This FREE training can benefit all utilities in New England from a climate resilience planning perspective. Sessions are 10 AM-noon on March 5, 7, 12, 19, 26, and 28. Two TCHs/session are awarded by MEDEP.  Contact with any questions, or go to this Link to register.

Pipe Locating & Leak Detection at Maine Water Company in Biddeford.

JETCC is pleased to announce an in-person Pipe Locating & Leak Detection class held at the Maine Water Company in Biddeford on March 7.

This 6-hour class will cover the basic theory of pipe locating for both water and sewer utilities including:

  • Ground Penetrating Radar
  • How pipe locators work
  • How to troubleshoot difficult locates
  • How to handle and avoid bleed off and distorted signals
  • Tools for plastic pipe locating
  • GPS mapping for utilities
  • Overview of how leak detectors work

For more information, visit

NEWEA Lab Analyst I Exam Prep.

NEWEA will be offering a four-session, 12-hour virtual training class on March 19-22, 2024 to help analysts prepare for the Lab Analyst Exam 1. Subjects include sampling, solutions/dilutions, common wastewater tests, microscope basics, QA/QC, lab safety, and recordkeeping.

This course does NOT include the exam, which is administered through NEWEA. NEIWPCC highly recommends those planning to take the exam apply with NEWEA approximately 45 days prior to attending our exam prep course.

Please visit NEWEA’s website for more information or to apply to take an exam:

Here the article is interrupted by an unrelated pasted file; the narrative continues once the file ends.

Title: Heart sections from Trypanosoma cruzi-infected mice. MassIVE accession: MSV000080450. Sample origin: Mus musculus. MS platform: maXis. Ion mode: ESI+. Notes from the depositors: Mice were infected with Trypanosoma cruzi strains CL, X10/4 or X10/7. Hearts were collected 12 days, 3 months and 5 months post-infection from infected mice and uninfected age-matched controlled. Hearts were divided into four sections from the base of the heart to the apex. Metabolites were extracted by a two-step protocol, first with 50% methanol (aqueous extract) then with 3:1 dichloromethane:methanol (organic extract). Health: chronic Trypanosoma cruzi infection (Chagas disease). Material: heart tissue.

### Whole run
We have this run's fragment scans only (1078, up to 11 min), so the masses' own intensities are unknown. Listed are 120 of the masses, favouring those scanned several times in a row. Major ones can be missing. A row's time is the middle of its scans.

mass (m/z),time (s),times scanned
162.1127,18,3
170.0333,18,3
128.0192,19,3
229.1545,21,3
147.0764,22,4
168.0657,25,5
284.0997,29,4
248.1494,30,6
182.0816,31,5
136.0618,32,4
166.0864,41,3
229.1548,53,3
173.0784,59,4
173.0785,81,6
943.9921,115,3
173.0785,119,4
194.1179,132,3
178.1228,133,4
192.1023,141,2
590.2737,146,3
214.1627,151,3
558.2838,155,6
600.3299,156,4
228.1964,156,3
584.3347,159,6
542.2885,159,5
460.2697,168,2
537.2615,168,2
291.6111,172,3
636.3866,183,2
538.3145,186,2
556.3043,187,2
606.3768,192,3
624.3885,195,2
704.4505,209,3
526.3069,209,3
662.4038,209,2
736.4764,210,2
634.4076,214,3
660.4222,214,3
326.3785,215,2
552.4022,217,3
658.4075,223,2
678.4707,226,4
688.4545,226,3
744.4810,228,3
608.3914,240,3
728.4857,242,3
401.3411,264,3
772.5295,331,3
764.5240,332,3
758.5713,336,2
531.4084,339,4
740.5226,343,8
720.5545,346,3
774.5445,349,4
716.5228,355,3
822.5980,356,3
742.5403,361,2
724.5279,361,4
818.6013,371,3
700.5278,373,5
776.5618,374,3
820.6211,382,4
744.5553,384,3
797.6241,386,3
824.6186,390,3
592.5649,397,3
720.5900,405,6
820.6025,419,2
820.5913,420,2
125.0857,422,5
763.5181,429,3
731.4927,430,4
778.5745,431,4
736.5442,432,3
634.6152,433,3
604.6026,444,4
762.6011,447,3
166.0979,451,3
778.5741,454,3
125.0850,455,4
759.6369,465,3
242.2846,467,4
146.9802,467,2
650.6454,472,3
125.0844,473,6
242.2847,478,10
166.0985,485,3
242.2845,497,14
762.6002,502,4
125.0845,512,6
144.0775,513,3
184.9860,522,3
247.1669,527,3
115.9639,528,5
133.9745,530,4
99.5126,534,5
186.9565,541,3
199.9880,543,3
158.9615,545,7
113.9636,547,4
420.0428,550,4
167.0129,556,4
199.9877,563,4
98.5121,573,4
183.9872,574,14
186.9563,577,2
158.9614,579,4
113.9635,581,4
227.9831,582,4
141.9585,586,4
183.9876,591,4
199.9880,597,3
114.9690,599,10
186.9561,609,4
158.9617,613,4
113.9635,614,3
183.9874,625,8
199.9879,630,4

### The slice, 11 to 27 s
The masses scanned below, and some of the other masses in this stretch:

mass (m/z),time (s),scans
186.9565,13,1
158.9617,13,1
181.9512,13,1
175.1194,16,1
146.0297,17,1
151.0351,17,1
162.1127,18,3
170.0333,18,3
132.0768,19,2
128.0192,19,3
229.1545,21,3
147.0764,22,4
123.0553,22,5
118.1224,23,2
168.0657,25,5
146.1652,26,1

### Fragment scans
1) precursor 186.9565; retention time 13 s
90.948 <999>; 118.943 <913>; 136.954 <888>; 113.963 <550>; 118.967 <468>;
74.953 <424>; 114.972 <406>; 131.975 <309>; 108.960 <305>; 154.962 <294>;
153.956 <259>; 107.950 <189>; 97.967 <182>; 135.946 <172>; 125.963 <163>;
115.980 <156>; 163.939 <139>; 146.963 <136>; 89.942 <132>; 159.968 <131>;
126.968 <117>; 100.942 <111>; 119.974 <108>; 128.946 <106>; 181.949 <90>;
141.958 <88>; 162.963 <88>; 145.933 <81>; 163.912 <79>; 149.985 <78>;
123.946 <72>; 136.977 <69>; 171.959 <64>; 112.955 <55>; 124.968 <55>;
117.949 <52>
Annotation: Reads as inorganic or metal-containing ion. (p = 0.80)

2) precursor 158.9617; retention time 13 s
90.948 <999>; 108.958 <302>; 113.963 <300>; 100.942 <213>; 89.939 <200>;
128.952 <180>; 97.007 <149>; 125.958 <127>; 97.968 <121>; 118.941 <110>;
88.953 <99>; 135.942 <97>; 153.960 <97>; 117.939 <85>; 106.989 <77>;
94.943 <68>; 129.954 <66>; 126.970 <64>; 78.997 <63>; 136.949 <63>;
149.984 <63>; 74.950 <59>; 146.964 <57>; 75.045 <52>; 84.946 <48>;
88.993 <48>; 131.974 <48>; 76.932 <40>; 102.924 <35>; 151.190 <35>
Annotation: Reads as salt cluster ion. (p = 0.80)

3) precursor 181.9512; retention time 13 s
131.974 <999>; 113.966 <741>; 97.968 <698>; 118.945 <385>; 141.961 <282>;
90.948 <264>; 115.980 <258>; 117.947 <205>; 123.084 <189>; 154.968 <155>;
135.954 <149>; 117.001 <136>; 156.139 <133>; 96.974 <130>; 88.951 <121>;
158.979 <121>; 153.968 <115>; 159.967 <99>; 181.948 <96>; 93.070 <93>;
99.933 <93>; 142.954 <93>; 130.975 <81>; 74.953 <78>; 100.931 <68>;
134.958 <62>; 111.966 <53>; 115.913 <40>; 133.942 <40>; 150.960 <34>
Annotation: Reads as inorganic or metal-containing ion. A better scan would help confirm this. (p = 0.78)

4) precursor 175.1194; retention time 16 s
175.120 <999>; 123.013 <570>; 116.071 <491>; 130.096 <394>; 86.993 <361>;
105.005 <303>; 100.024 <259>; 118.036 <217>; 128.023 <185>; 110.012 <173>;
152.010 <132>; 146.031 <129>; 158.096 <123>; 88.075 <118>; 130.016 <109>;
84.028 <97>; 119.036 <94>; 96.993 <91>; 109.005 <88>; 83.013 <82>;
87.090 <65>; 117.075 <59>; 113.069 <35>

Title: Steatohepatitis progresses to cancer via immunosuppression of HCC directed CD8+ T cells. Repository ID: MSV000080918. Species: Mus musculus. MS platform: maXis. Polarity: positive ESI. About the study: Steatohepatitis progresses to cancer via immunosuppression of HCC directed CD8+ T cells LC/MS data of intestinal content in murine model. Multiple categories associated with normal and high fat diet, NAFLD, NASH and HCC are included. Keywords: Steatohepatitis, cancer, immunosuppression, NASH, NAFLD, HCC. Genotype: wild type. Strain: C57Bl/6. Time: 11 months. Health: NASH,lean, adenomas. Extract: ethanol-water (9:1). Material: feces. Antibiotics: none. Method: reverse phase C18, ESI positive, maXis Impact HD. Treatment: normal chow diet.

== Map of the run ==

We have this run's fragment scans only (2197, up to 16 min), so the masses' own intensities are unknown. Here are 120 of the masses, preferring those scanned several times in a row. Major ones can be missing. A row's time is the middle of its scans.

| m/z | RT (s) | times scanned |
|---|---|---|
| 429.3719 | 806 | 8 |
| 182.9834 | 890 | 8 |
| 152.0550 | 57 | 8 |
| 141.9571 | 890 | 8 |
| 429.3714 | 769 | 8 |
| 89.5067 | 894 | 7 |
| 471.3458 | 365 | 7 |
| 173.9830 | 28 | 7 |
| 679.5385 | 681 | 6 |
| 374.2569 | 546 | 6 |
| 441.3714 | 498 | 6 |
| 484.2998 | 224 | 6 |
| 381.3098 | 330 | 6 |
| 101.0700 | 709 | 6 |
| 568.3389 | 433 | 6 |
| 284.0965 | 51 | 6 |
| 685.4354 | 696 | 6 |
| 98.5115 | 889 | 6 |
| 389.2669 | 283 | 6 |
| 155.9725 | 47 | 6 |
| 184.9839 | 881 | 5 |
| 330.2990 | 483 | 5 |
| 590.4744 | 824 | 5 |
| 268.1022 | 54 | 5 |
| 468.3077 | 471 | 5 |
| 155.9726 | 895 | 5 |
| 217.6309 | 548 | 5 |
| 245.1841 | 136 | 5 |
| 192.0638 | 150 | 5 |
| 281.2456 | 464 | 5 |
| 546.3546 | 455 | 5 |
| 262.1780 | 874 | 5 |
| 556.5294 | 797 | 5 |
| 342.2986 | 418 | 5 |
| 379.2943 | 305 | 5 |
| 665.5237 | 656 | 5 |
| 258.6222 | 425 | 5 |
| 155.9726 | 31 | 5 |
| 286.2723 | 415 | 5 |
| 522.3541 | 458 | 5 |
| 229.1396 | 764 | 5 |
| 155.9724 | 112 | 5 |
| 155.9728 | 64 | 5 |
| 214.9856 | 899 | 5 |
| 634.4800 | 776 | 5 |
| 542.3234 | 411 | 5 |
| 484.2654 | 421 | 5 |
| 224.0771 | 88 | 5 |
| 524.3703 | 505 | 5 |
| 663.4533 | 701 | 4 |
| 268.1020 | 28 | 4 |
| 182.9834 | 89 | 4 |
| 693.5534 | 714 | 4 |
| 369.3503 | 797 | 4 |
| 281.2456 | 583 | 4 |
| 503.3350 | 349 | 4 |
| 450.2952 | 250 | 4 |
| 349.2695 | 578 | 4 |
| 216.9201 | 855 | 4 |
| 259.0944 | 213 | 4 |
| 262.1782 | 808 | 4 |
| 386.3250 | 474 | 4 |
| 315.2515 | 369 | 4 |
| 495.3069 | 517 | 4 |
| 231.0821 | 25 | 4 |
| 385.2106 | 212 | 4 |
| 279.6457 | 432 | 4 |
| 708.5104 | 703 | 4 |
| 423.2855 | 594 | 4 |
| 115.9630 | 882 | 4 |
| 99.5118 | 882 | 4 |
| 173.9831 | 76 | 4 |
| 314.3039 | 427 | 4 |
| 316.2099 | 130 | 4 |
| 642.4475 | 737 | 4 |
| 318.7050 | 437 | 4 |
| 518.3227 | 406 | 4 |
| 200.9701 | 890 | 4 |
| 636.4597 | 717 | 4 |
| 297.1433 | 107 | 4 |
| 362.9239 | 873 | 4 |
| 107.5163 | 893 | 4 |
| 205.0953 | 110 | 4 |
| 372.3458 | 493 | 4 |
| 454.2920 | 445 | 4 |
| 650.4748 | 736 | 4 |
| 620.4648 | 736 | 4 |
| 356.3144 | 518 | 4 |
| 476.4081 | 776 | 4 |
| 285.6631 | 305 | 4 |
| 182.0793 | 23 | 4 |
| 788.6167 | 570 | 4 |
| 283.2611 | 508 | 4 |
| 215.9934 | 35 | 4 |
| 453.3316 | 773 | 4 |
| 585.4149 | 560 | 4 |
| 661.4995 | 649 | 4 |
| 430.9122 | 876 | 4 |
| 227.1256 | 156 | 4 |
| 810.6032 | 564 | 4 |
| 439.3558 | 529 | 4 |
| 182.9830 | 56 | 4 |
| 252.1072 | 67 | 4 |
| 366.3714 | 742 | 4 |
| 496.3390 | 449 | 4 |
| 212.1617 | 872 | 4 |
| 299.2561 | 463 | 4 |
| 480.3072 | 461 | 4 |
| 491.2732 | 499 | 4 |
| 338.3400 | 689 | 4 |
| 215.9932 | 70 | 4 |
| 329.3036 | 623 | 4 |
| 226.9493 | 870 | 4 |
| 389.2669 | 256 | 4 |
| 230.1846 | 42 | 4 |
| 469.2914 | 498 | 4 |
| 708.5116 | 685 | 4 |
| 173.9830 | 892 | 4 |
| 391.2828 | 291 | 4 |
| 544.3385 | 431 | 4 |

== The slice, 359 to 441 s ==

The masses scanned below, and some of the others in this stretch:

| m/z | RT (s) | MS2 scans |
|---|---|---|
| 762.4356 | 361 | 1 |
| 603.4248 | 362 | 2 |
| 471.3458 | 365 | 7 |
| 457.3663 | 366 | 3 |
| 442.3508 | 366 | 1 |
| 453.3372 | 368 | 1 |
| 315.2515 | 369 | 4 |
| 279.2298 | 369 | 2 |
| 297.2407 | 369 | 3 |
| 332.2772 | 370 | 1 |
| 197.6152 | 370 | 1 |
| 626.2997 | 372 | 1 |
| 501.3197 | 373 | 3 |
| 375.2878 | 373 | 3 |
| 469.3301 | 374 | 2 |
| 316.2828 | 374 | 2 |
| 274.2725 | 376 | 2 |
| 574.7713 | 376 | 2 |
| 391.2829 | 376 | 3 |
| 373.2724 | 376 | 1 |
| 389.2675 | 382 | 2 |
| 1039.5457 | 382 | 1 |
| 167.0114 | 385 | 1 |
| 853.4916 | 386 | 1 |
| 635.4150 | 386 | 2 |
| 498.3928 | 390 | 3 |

Wastewater Operator Renewals - March 1, 2024 for Even-Numbered Certification.

If you missed the deadline, you can still renew for the next 6 months by completing required TCHs and submitting the renewal fee, plus a $100 late fee to After 6 months (October 1), operators need to retake their certification exam in order to achieve Active status.

For Practice.

1. Bacteria are

a. The workhorse of the activated sludge process that convert the organic wastes into cell matter
b. Blue-green algae species
c. Higher life forms used as indicator species to help make process control decisions
d. Very small, mutated viruses

2. Protozoa are single-celled animals that are

a. Larger than bacteria
b. Smaller than bacteria
c. Very long and stringy
d. The backbone of floc

3. Protozoa are “indicators” in that they

a. Indicate the presence of nematodes and filter flies in a trickling filter or RBC
b. Indicate the degree of treatment to help operators make process control decisions
c. Indicate whether filamentous bacteria will be “sheathed” or “bulking”
d. Indicate fungi is a mushroom

4. While some filamentous bacteria are necessary to form the “backbone” of floc particles, excessive filamentous bacteria can cause

a. Denitrification in the secondary clarifier